Since Canfield's first mention,[3] and the majority view,[4][5][8][10][12] scholars have widely supported a date of 1451 AD as being of a known solar eclipse and the likely founding date based on this oral account and other evidence. Some argue it is an insufficient fit for the description, and favor a date of 1142, when there was also a documented solar eclipse.[6][9] A few question dating the founding of the confederacy based on the mention of the eclipse.[11]

Archeological investigation has contributed to discussions about the founding date, as its evidence can be dated and correlated to natural events. In 1982 archeologist Dean Snow said that evidence from mainstream archeology did not support a founding of the confederacy for any dates of an eclipse before 1350 AD (thus ruling out the 1142 AD date.)[8] By 1998 Fenton considered an eclipse earlier than the 1451 AD majority view unlikely, but possible as long as it was after 1000 AD.[10] By 2007/8 reviews considered an 1142 AD eclipse as a possible point of reference, even if most scholars supported 1451 AD as the safe choice.[12][13]

Prophecy of the boy seer[edit]

The Great Peacemaker worked all his life to bring his vision to fruition. He prophesied that a "white serpent" would come to his people's lands and make friends with them, only to deceive them later. A "red serpent" would later make war against the "white serpent", but an Indian boy would be given a great power. He would be accepted as a chosen leader by the people of "the land of the hilly country." The boy stays neutral in the fight, and he speaks to the people, who number as the blades of grass, but he is heard by all. After a season, a "black serpent" would come and defeat both the "white" and "red serpents". According to the prophecy, when the people gathered under the elm tree become humble, all three "serpents" would be blinded by a light many times brighter than the sun. Deganawidah said that he would be that light. His nation would accept the "white serpent" into their safekeeping like a long-lost brother.[14]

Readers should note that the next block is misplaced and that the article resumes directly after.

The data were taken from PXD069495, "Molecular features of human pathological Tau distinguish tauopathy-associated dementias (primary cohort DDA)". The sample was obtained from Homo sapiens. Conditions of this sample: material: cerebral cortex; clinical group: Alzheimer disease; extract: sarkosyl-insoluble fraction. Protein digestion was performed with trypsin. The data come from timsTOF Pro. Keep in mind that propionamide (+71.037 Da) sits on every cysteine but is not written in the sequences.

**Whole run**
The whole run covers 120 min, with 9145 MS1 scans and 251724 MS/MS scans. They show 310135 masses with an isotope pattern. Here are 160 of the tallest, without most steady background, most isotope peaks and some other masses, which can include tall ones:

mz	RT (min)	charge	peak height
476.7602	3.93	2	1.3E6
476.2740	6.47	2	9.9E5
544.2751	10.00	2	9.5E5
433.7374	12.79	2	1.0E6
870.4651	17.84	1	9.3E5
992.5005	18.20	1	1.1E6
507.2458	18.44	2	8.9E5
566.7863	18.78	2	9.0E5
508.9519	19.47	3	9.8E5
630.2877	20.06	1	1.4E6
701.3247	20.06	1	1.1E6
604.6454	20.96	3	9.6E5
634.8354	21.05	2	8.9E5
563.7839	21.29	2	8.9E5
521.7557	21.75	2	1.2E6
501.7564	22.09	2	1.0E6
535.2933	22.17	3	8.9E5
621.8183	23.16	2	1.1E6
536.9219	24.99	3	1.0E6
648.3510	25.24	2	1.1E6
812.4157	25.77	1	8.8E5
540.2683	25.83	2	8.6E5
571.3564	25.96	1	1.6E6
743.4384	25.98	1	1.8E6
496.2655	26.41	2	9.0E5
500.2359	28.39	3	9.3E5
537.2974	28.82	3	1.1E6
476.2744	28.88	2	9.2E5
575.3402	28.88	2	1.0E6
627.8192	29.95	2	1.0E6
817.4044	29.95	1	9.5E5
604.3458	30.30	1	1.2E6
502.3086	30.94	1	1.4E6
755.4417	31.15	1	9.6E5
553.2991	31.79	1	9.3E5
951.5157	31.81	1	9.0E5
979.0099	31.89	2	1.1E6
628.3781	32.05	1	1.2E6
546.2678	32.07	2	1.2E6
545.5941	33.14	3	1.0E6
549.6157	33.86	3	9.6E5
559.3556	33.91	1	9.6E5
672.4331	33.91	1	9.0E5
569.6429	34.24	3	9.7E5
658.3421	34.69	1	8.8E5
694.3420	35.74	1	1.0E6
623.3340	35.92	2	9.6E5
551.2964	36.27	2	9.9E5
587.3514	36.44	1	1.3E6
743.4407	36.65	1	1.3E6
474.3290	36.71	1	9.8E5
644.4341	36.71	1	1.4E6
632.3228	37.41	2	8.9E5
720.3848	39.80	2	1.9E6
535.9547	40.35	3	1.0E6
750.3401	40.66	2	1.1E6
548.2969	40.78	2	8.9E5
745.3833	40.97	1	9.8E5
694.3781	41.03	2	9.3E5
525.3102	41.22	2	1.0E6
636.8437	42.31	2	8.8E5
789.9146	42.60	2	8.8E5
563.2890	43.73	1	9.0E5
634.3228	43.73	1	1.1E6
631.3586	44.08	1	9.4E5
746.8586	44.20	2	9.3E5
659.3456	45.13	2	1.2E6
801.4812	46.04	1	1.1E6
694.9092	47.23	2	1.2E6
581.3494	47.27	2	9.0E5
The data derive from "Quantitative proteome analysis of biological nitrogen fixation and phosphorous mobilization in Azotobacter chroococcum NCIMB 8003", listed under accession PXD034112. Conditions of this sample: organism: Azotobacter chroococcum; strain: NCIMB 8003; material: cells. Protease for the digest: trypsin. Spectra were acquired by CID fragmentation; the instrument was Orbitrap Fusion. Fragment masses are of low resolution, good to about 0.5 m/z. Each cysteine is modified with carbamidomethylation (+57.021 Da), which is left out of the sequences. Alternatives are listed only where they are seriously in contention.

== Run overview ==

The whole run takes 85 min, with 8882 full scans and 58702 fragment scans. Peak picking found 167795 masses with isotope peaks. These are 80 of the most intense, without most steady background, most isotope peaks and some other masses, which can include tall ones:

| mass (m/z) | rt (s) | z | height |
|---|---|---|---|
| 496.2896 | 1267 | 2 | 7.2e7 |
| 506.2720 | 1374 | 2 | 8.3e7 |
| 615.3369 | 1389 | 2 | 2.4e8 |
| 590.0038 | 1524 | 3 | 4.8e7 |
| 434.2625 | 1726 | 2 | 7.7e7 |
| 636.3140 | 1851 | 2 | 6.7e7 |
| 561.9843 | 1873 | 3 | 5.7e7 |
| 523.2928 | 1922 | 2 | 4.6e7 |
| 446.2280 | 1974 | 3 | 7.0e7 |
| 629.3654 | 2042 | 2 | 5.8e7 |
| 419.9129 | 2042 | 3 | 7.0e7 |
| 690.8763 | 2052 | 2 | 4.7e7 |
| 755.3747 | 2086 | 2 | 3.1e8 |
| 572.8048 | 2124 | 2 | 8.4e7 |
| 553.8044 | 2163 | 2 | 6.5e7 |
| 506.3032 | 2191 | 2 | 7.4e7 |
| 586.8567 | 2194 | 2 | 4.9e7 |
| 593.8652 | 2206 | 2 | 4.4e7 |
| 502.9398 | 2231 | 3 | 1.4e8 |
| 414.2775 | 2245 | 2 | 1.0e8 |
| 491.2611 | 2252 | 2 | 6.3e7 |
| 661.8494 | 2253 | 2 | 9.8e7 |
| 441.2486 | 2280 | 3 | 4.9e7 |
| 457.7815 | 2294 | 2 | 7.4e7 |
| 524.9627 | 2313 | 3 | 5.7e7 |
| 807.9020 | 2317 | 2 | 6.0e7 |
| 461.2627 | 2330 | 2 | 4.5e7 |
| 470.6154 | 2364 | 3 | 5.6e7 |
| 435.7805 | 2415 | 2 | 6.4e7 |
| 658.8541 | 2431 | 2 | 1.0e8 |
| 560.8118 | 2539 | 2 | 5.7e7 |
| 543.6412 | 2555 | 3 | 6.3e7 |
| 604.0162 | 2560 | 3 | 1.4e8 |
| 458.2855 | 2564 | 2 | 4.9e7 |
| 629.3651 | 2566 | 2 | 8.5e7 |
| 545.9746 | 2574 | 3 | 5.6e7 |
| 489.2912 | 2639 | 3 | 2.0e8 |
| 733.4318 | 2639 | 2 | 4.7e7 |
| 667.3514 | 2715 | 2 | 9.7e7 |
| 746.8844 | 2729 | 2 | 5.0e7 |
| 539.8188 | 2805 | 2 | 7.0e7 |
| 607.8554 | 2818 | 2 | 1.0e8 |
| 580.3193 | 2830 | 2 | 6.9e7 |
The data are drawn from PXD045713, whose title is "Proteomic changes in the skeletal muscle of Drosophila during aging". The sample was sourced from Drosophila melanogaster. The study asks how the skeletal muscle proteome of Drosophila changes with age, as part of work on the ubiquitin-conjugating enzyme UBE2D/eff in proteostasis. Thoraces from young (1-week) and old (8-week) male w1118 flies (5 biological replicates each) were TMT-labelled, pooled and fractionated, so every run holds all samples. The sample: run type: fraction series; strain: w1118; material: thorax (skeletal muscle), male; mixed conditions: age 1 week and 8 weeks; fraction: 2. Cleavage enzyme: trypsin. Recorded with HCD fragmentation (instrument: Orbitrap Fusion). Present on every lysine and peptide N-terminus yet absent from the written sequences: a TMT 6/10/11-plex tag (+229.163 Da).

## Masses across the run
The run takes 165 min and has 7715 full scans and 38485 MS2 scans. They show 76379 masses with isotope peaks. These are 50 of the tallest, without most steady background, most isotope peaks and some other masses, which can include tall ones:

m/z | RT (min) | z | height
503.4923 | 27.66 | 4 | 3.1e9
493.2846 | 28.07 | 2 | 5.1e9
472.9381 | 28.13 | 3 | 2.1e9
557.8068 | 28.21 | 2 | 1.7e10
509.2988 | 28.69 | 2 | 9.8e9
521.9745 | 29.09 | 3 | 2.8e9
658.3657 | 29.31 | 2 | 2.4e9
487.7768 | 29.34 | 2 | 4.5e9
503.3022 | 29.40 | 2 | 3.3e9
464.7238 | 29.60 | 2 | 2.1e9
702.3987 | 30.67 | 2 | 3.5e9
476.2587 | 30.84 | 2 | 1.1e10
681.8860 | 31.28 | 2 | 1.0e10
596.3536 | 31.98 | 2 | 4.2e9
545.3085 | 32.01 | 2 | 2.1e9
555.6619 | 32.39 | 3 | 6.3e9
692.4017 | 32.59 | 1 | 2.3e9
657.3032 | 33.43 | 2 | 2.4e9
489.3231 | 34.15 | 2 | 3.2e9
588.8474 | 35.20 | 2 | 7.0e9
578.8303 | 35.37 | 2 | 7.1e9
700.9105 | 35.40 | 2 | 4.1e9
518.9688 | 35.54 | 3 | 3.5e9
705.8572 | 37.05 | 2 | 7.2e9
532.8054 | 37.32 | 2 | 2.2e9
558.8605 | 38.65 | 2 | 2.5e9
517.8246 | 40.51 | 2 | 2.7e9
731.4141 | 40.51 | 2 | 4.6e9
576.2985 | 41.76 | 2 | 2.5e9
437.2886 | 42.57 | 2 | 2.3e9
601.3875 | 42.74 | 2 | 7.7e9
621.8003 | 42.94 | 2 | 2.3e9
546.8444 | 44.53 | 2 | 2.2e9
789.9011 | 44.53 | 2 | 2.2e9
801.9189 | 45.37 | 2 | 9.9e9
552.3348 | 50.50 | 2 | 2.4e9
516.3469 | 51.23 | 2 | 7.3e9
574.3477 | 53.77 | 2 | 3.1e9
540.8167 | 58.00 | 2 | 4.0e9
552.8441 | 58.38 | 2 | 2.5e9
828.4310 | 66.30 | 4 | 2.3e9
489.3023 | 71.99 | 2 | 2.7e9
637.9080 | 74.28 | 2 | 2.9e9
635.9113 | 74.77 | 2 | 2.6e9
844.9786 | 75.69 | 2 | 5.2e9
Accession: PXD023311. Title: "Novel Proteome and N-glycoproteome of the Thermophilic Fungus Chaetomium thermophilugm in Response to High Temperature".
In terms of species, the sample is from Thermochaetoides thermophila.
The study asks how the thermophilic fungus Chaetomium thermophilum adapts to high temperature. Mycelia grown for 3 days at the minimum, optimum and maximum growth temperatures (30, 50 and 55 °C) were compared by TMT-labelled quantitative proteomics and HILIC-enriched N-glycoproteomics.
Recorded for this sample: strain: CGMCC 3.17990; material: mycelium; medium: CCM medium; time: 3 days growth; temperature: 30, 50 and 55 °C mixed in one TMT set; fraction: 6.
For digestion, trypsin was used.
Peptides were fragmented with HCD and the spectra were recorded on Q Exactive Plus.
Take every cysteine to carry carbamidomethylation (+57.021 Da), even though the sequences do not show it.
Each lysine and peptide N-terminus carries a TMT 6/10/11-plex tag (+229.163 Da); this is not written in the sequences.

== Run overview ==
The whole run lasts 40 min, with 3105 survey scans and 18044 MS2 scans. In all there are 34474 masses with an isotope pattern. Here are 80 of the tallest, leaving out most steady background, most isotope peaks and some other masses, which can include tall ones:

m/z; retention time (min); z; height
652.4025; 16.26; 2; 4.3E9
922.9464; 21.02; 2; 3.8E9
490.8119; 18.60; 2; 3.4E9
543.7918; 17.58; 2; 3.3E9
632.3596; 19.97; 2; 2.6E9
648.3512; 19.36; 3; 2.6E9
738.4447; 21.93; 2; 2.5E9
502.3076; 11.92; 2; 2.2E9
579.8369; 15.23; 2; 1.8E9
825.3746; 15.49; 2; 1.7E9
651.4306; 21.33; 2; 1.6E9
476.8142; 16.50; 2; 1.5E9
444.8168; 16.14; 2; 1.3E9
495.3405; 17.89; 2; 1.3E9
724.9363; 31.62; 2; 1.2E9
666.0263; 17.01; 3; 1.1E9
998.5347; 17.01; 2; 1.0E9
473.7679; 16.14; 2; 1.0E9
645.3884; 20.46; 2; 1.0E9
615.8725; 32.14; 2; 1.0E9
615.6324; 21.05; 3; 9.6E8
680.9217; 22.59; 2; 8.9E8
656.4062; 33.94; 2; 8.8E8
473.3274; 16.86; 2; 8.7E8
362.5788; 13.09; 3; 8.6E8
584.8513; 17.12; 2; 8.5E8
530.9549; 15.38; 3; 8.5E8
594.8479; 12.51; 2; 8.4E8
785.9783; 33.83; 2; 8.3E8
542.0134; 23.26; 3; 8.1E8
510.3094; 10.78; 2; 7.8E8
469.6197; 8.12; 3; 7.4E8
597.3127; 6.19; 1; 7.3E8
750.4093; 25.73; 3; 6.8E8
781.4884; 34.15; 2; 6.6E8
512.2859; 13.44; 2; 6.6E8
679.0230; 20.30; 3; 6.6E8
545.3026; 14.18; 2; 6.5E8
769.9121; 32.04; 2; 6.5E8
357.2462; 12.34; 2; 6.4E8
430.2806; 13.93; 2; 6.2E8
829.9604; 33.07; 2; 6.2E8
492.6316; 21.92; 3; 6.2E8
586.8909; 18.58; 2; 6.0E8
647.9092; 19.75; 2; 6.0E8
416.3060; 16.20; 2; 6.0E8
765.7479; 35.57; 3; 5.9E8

Iroquois dominance[edit]

The Great Peacemaker established a council of clan and village chiefs to govern the confederacy. In each tribe, which had matrilineal kinship systems of descent and property-holding, power was shared between the sexes. Men held the positions of hereditary chiefs through their mother's line; clan mothers ruled on the fitness of chiefs and could depose one they opposed. Most decisions in council were made by consensus, to which each representative had an equal voice. Early anthropologist Lewis H. Morgan attributed the regional dominance achieved by the Iroquois to their superior organization and coordination compared to other tribes; George Hunt also thought there was a factor of economic determinism, with their need for furs for the European trade and their superior geographic position controlling most of central and western New York.[15] The oral laws and customs of the Great Law of Peace became the constitution of the Iroquois Confederacy, established by the 16th century or earlier.

Reverence by Native American Bahá'ís[edit]

Some members of the Bahá'í Faith have connected the signs of a Prophet, as described by Bahá'u'lláh (Prophet-founder of the Baha'i Faith), with the Peacemaker. As such, many Native American Bahá'ís in North America (and some non-Native) revere the Peacemaker as a Manifestation of God.[16] See Bahá'í Faith and Native Americans.


  1. ^
  2. ^ a b Nelson Greene, editor. "Chapter 9: Dekanawida and Hiawatha", History of the Mohawk Valley: Gateway to the West 1614-1925, Chicago: The S. J. Clarke Publishing Company, 1925, at Schenectady Digital History Archive